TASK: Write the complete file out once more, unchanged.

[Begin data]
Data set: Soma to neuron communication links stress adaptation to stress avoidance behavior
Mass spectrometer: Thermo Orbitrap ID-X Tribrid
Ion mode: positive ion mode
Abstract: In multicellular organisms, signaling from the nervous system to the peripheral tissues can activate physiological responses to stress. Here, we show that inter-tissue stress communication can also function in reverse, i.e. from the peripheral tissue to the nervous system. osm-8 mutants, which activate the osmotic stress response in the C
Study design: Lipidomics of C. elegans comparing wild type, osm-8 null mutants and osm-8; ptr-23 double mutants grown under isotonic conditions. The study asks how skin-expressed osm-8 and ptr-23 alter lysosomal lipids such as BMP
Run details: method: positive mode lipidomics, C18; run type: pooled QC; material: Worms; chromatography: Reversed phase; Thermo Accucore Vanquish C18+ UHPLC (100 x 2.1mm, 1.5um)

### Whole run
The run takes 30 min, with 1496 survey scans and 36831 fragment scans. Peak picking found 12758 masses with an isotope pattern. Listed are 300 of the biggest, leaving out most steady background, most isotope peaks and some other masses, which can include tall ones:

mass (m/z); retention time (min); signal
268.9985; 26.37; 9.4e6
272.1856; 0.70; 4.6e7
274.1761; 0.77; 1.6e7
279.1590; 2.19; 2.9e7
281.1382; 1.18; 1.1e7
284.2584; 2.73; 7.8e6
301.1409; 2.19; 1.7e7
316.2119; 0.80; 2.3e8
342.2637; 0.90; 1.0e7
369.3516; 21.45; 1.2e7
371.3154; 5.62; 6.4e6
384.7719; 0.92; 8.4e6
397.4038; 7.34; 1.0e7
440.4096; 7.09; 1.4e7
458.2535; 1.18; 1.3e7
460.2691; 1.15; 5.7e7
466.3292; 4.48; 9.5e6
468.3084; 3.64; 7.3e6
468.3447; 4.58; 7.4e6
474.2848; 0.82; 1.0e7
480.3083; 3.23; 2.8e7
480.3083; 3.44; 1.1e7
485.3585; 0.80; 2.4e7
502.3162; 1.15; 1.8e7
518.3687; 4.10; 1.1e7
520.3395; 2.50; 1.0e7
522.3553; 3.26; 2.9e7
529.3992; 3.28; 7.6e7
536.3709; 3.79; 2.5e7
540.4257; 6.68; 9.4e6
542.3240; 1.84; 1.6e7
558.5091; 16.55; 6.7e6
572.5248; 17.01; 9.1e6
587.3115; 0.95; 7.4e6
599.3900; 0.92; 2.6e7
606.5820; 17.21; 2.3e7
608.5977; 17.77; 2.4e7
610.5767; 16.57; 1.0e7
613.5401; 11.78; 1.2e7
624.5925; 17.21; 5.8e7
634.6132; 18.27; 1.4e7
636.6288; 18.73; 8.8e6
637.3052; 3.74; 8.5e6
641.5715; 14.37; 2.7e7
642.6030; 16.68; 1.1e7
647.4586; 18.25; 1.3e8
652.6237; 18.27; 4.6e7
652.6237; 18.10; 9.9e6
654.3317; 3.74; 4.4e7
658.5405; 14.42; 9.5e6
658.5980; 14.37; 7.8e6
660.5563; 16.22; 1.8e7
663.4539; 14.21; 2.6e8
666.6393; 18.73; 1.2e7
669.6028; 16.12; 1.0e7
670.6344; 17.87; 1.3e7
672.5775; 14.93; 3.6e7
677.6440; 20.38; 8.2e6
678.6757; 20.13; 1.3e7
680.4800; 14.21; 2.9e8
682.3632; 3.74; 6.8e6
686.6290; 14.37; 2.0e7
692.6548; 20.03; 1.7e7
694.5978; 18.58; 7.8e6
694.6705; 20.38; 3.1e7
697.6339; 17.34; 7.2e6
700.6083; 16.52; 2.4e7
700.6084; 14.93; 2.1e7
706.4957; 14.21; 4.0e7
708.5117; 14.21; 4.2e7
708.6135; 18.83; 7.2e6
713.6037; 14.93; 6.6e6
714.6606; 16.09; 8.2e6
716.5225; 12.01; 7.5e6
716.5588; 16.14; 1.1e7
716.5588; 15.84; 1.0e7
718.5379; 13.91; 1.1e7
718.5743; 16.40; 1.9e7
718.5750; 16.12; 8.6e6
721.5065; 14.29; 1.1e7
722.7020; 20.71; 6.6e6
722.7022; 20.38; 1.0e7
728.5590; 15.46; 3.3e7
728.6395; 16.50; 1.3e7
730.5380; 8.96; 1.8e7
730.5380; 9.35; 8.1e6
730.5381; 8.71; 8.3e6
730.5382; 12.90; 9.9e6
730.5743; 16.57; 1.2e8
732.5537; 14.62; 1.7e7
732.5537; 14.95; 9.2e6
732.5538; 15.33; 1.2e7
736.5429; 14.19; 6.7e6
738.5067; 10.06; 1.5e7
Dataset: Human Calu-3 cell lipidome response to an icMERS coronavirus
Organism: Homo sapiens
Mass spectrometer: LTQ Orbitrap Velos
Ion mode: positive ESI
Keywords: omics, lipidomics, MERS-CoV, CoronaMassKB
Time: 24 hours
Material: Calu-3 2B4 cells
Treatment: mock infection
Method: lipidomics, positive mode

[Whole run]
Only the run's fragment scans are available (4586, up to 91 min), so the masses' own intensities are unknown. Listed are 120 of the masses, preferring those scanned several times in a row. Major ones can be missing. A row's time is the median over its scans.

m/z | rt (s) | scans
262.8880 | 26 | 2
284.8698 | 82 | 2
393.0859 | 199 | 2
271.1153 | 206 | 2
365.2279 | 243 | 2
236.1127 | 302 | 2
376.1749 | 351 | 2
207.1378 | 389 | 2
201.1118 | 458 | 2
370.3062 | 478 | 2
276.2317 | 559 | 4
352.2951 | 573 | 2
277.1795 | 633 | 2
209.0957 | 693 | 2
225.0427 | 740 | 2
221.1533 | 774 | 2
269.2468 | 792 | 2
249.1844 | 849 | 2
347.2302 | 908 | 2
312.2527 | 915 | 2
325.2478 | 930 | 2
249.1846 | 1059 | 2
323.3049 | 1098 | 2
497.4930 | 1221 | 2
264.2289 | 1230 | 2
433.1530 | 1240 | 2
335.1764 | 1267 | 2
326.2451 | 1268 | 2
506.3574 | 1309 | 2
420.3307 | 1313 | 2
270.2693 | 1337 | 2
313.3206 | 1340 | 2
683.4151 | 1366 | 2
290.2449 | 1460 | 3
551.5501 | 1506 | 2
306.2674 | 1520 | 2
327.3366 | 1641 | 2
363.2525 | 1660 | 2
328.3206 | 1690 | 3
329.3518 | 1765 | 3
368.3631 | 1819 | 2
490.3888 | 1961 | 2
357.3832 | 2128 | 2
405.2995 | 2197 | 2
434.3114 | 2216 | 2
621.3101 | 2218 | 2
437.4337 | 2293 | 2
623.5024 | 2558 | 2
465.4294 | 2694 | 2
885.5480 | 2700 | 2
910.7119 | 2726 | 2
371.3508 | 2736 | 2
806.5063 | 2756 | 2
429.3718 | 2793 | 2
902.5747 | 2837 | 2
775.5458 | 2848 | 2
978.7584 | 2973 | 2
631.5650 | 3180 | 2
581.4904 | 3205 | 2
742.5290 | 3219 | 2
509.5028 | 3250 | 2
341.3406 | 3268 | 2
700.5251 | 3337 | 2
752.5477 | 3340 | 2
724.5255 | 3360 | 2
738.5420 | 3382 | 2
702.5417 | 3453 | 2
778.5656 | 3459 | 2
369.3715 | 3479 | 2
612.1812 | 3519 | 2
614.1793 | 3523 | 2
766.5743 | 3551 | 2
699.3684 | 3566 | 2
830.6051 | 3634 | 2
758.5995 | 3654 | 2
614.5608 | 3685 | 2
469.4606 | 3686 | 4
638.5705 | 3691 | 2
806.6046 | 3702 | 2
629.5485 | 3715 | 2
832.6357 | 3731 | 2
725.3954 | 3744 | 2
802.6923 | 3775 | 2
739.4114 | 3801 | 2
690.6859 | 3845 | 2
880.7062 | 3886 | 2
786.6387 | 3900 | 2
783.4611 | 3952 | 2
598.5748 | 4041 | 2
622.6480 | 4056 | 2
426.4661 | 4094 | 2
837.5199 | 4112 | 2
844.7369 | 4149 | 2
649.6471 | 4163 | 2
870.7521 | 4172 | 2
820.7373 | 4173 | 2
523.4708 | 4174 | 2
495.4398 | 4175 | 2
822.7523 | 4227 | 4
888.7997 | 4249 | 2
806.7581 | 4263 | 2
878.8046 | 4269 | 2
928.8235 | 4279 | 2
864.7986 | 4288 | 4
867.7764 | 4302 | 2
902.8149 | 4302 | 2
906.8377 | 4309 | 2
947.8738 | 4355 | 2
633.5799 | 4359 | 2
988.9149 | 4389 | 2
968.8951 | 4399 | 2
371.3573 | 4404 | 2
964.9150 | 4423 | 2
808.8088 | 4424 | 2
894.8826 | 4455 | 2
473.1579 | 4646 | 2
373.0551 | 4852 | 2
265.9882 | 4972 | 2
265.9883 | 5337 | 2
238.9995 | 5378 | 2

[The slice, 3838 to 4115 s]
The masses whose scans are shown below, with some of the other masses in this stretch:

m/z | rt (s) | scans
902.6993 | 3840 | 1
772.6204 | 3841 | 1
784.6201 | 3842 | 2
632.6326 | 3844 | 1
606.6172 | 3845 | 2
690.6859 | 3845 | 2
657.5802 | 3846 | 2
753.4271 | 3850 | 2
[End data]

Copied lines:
Data set: Soma to neuron communication links stress adaptation to stress avoidance behavior
Mass spectrometer: Thermo Orbitrap ID-X Tribrid
Ion mode: positive ion mode
Abstract: In multicellular organisms, signaling from the nervous system to the peripheral tissues can activate physiological responses to stress. Here, we show that inter-tissue stress communication can also function in reverse, i.e. from the peripheral tissue to the nervous system. osm-8 mutants, which activate the osmotic stress response in the C
Study design: Lipidomics of C. elegans comparing wild type, osm-8 null mutants and osm-8; ptr-23 double mutants grown under isotonic conditions. The study asks how skin-expressed osm-8 and ptr-23 alter lysosomal lipids such as BMP
Run details: method: positive mode lipidomics, C18; run type: pooled QC; material: Worms; chromatography: Reversed phase; Thermo Accucore Vanquish C18+ UHPLC (100 x 2.1mm, 1.5um)

### Whole run
The run takes 30 min, with 1496 survey scans and 36831 fragment scans. Peak picking found 12758 masses with an isotope pattern. Listed are 300 of the biggest, leaving out most steady background, most isotope peaks and some other masses, which can include tall ones:

mass (m/z); retention time (min); signal
268.9985; 26.37; 9.4e6
272.1856; 0.70; 4.6e7
274.1761; 0.77; 1.6e7
279.1590; 2.19; 2.9e7
281.1382; 1.18; 1.1e7
284.2584; 2.73; 7.8e6
301.1409; 2.19; 1.7e7
316.2119; 0.80; 2.3e8
342.2637; 0.90; 1.0e7
369.3516; 21.45; 1.2e7
371.3154; 5.62; 6.4e6
384.7719; 0.92; 8.4e6
397.4038; 7.34; 1.0e7
440.4096; 7.09; 1.4e7
458.2535; 1.18; 1.3e7
460.2691; 1.15; 5.7e7
466.3292; 4.48; 9.5e6
468.3084; 3.64; 7.3e6
468.3447; 4.58; 7.4e6
474.2848; 0.82; 1.0e7
480.3083; 3.23; 2.8e7
480.3083; 3.44; 1.1e7
485.3585; 0.80; 2.4e7
502.3162; 1.15; 1.8e7
518.3687; 4.10; 1.1e7
520.3395; 2.50; 1.0e7
522.3553; 3.26; 2.9e7
529.3992; 3.28; 7.6e7
536.3709; 3.79; 2.5e7
540.4257; 6.68; 9.4e6
542.3240; 1.84; 1.6e7
558.5091; 16.55; 6.7e6
572.5248; 17.01; 9.1e6
587.3115; 0.95; 7.4e6
599.3900; 0.92; 2.6e7
606.5820; 17.21; 2.3e7
608.5977; 17.77; 2.4e7
610.5767; 16.57; 1.0e7
613.5401; 11.78; 1.2e7
624.5925; 17.21; 5.8e7
634.6132; 18.27; 1.4e7
636.6288; 18.73; 8.8e6
637.3052; 3.74; 8.5e6
641.5715; 14.37; 2.7e7
642.6030; 16.68; 1.1e7
647.4586; 18.25; 1.3e8
652.6237; 18.27; 4.6e7
652.6237; 18.10; 9.9e6
654.3317; 3.74; 4.4e7
658.5405; 14.42; 9.5e6
658.5980; 14.37; 7.8e6
660.5563; 16.22; 1.8e7
663.4539; 14.21; 2.6e8
666.6393; 18.73; 1.2e7
669.6028; 16.12; 1.0e7
670.6344; 17.87; 1.3e7
672.5775; 14.93; 3.6e7
677.6440; 20.38; 8.2e6
678.6757; 20.13; 1.3e7
680.4800; 14.21; 2.9e8
682.3632; 3.74; 6.8e6
686.6290; 14.37; 2.0e7
692.6548; 20.03; 1.7e7
694.5978; 18.58; 7.8e6
694.6705; 20.38; 3.1e7
697.6339; 17.34; 7.2e6
700.6083; 16.52; 2.4e7
700.6084; 14.93; 2.1e7
706.4957; 14.21; 4.0e7
708.5117; 14.21; 4.2e7
708.6135; 18.83; 7.2e6
713.6037; 14.93; 6.6e6
714.6606; 16.09; 8.2e6
716.5225; 12.01; 7.5e6
716.5588; 16.14; 1.1e7
716.5588; 15.84; 1.0e7
718.5379; 13.91; 1.1e7
718.5743; 16.40; 1.9e7
718.5750; 16.12; 8.6e6
721.5065; 14.29; 1.1e7
722.7020; 20.71; 6.6e6
722.7022; 20.38; 1.0e7
728.5590; 15.46; 3.3e7
728.6395; 16.50; 1.3e7
730.5380; 8.96; 1.8e7
730.5380; 9.35; 8.1e6
730.5381; 8.71; 8.3e6
730.5382; 12.90; 9.9e6
730.5743; 16.57; 1.2e8
732.5537; 14.62; 1.7e7
732.5537; 14.95; 9.2e6
732.5538; 15.33; 1.2e7
736.5429; 14.19; 6.7e6
738.5067; 10.06; 1.5e7
Dataset: Human Calu-3 cell lipidome response to an icMERS coronavirus
Organism: Homo sapiens
Mass spectrometer: LTQ Orbitrap Velos
Ion mode: positive ESI
Keywords: omics, lipidomics, MERS-CoV, CoronaMassKB
Time: 24 hours
Material: Calu-3 2B4 cells
Treatment: mock infection
Method: lipidomics, positive mode

[Whole run]
Only the run's fragment scans are available (4586, up to 91 min), so the masses' own intensities are unknown. Listed are 120 of the masses, preferring those scanned several times in a row. Major ones can be missing. A row's time is the median over its scans.

m/z | rt (s) | scans
262.8880 | 26 | 2
284.8698 | 82 | 2
393.0859 | 199 | 2
271.1153 | 206 | 2
365.2279 | 243 | 2
236.1127 | 302 | 2
376.1749 | 351 | 2
207.1378 | 389 | 2
201.1118 | 458 | 2
370.3062 | 478 | 2
276.2317 | 559 | 4
352.2951 | 573 | 2
277.1795 | 633 | 2
209.0957 | 693 | 2
225.0427 | 740 | 2
221.1533 | 774 | 2
269.2468 | 792 | 2
249.1844 | 849 | 2
347.2302 | 908 | 2
312.2527 | 915 | 2
325.2478 | 930 | 2
249.1846 | 1059 | 2
323.3049 | 1098 | 2
497.4930 | 1221 | 2
264.2289 | 1230 | 2
433.1530 | 1240 | 2
335.1764 | 1267 | 2
326.2451 | 1268 | 2
506.3574 | 1309 | 2
420.3307 | 1313 | 2
270.2693 | 1337 | 2
313.3206 | 1340 | 2
683.4151 | 1366 | 2
290.2449 | 1460 | 3
551.5501 | 1506 | 2
306.2674 | 1520 | 2
327.3366 | 1641 | 2
363.2525 | 1660 | 2
328.3206 | 1690 | 3
329.3518 | 1765 | 3
368.3631 | 1819 | 2
490.3888 | 1961 | 2
357.3832 | 2128 | 2
405.2995 | 2197 | 2
434.3114 | 2216 | 2
621.3101 | 2218 | 2
437.4337 | 2293 | 2
623.5024 | 2558 | 2
465.4294 | 2694 | 2
885.5480 | 2700 | 2
910.7119 | 2726 | 2
371.3508 | 2736 | 2
806.5063 | 2756 | 2
429.3718 | 2793 | 2
902.5747 | 2837 | 2
775.5458 | 2848 | 2
978.7584 | 2973 | 2
631.5650 | 3180 | 2
581.4904 | 3205 | 2
742.5290 | 3219 | 2
509.5028 | 3250 | 2
341.3406 | 3268 | 2
700.5251 | 3337 | 2
752.5477 | 3340 | 2
724.5255 | 3360 | 2
738.5420 | 3382 | 2
702.5417 | 3453 | 2
778.5656 | 3459 | 2
369.3715 | 3479 | 2
612.1812 | 3519 | 2
614.1793 | 3523 | 2
766.5743 | 3551 | 2
699.3684 | 3566 | 2
830.6051 | 3634 | 2
758.5995 | 3654 | 2
614.5608 | 3685 | 2
469.4606 | 3686 | 4
638.5705 | 3691 | 2
806.6046 | 3702 | 2
629.5485 | 3715 | 2
832.6357 | 3731 | 2
725.3954 | 3744 | 2
802.6923 | 3775 | 2
739.4114 | 3801 | 2
690.6859 | 3845 | 2
880.7062 | 3886 | 2
786.6387 | 3900 | 2
783.4611 | 3952 | 2
598.5748 | 4041 | 2
622.6480 | 4056 | 2
426.4661 | 4094 | 2
837.5199 | 4112 | 2
844.7369 | 4149 | 2
649.6471 | 4163 | 2
870.7521 | 4172 | 2
820.7373 | 4173 | 2
523.4708 | 4174 | 2
495.4398 | 4175 | 2
822.7523 | 4227 | 4
888.7997 | 4249 | 2
806.7581 | 4263 | 2
878.8046 | 4269 | 2
928.8235 | 4279 | 2
864.7986 | 4288 | 4
867.7764 | 4302 | 2
902.8149 | 4302 | 2
906.8377 | 4309 | 2
947.8738 | 4355 | 2
633.5799 | 4359 | 2
988.9149 | 4389 | 2
968.8951 | 4399 | 2
371.3573 | 4404 | 2
964.9150 | 4423 | 2
808.8088 | 4424 | 2
894.8826 | 4455 | 2
473.1579 | 4646 | 2
373.0551 | 4852 | 2
265.9882 | 4972 | 2
265.9883 | 5337 | 2
238.9995 | 5378 | 2

[The slice, 3838 to 4115 s]
The masses whose scans are shown below, with some of the other masses in this stretch:

m/z | rt (s) | scans
902.6993 | 3840 | 1
772.6204 | 3841 | 1
784.6201 | 3842 | 2
632.6326 | 3844 | 1
606.6172 | 3845 | 2
690.6859 | 3845 | 2
657.5802 | 3846 | 2
753.4271 | 3850 | 2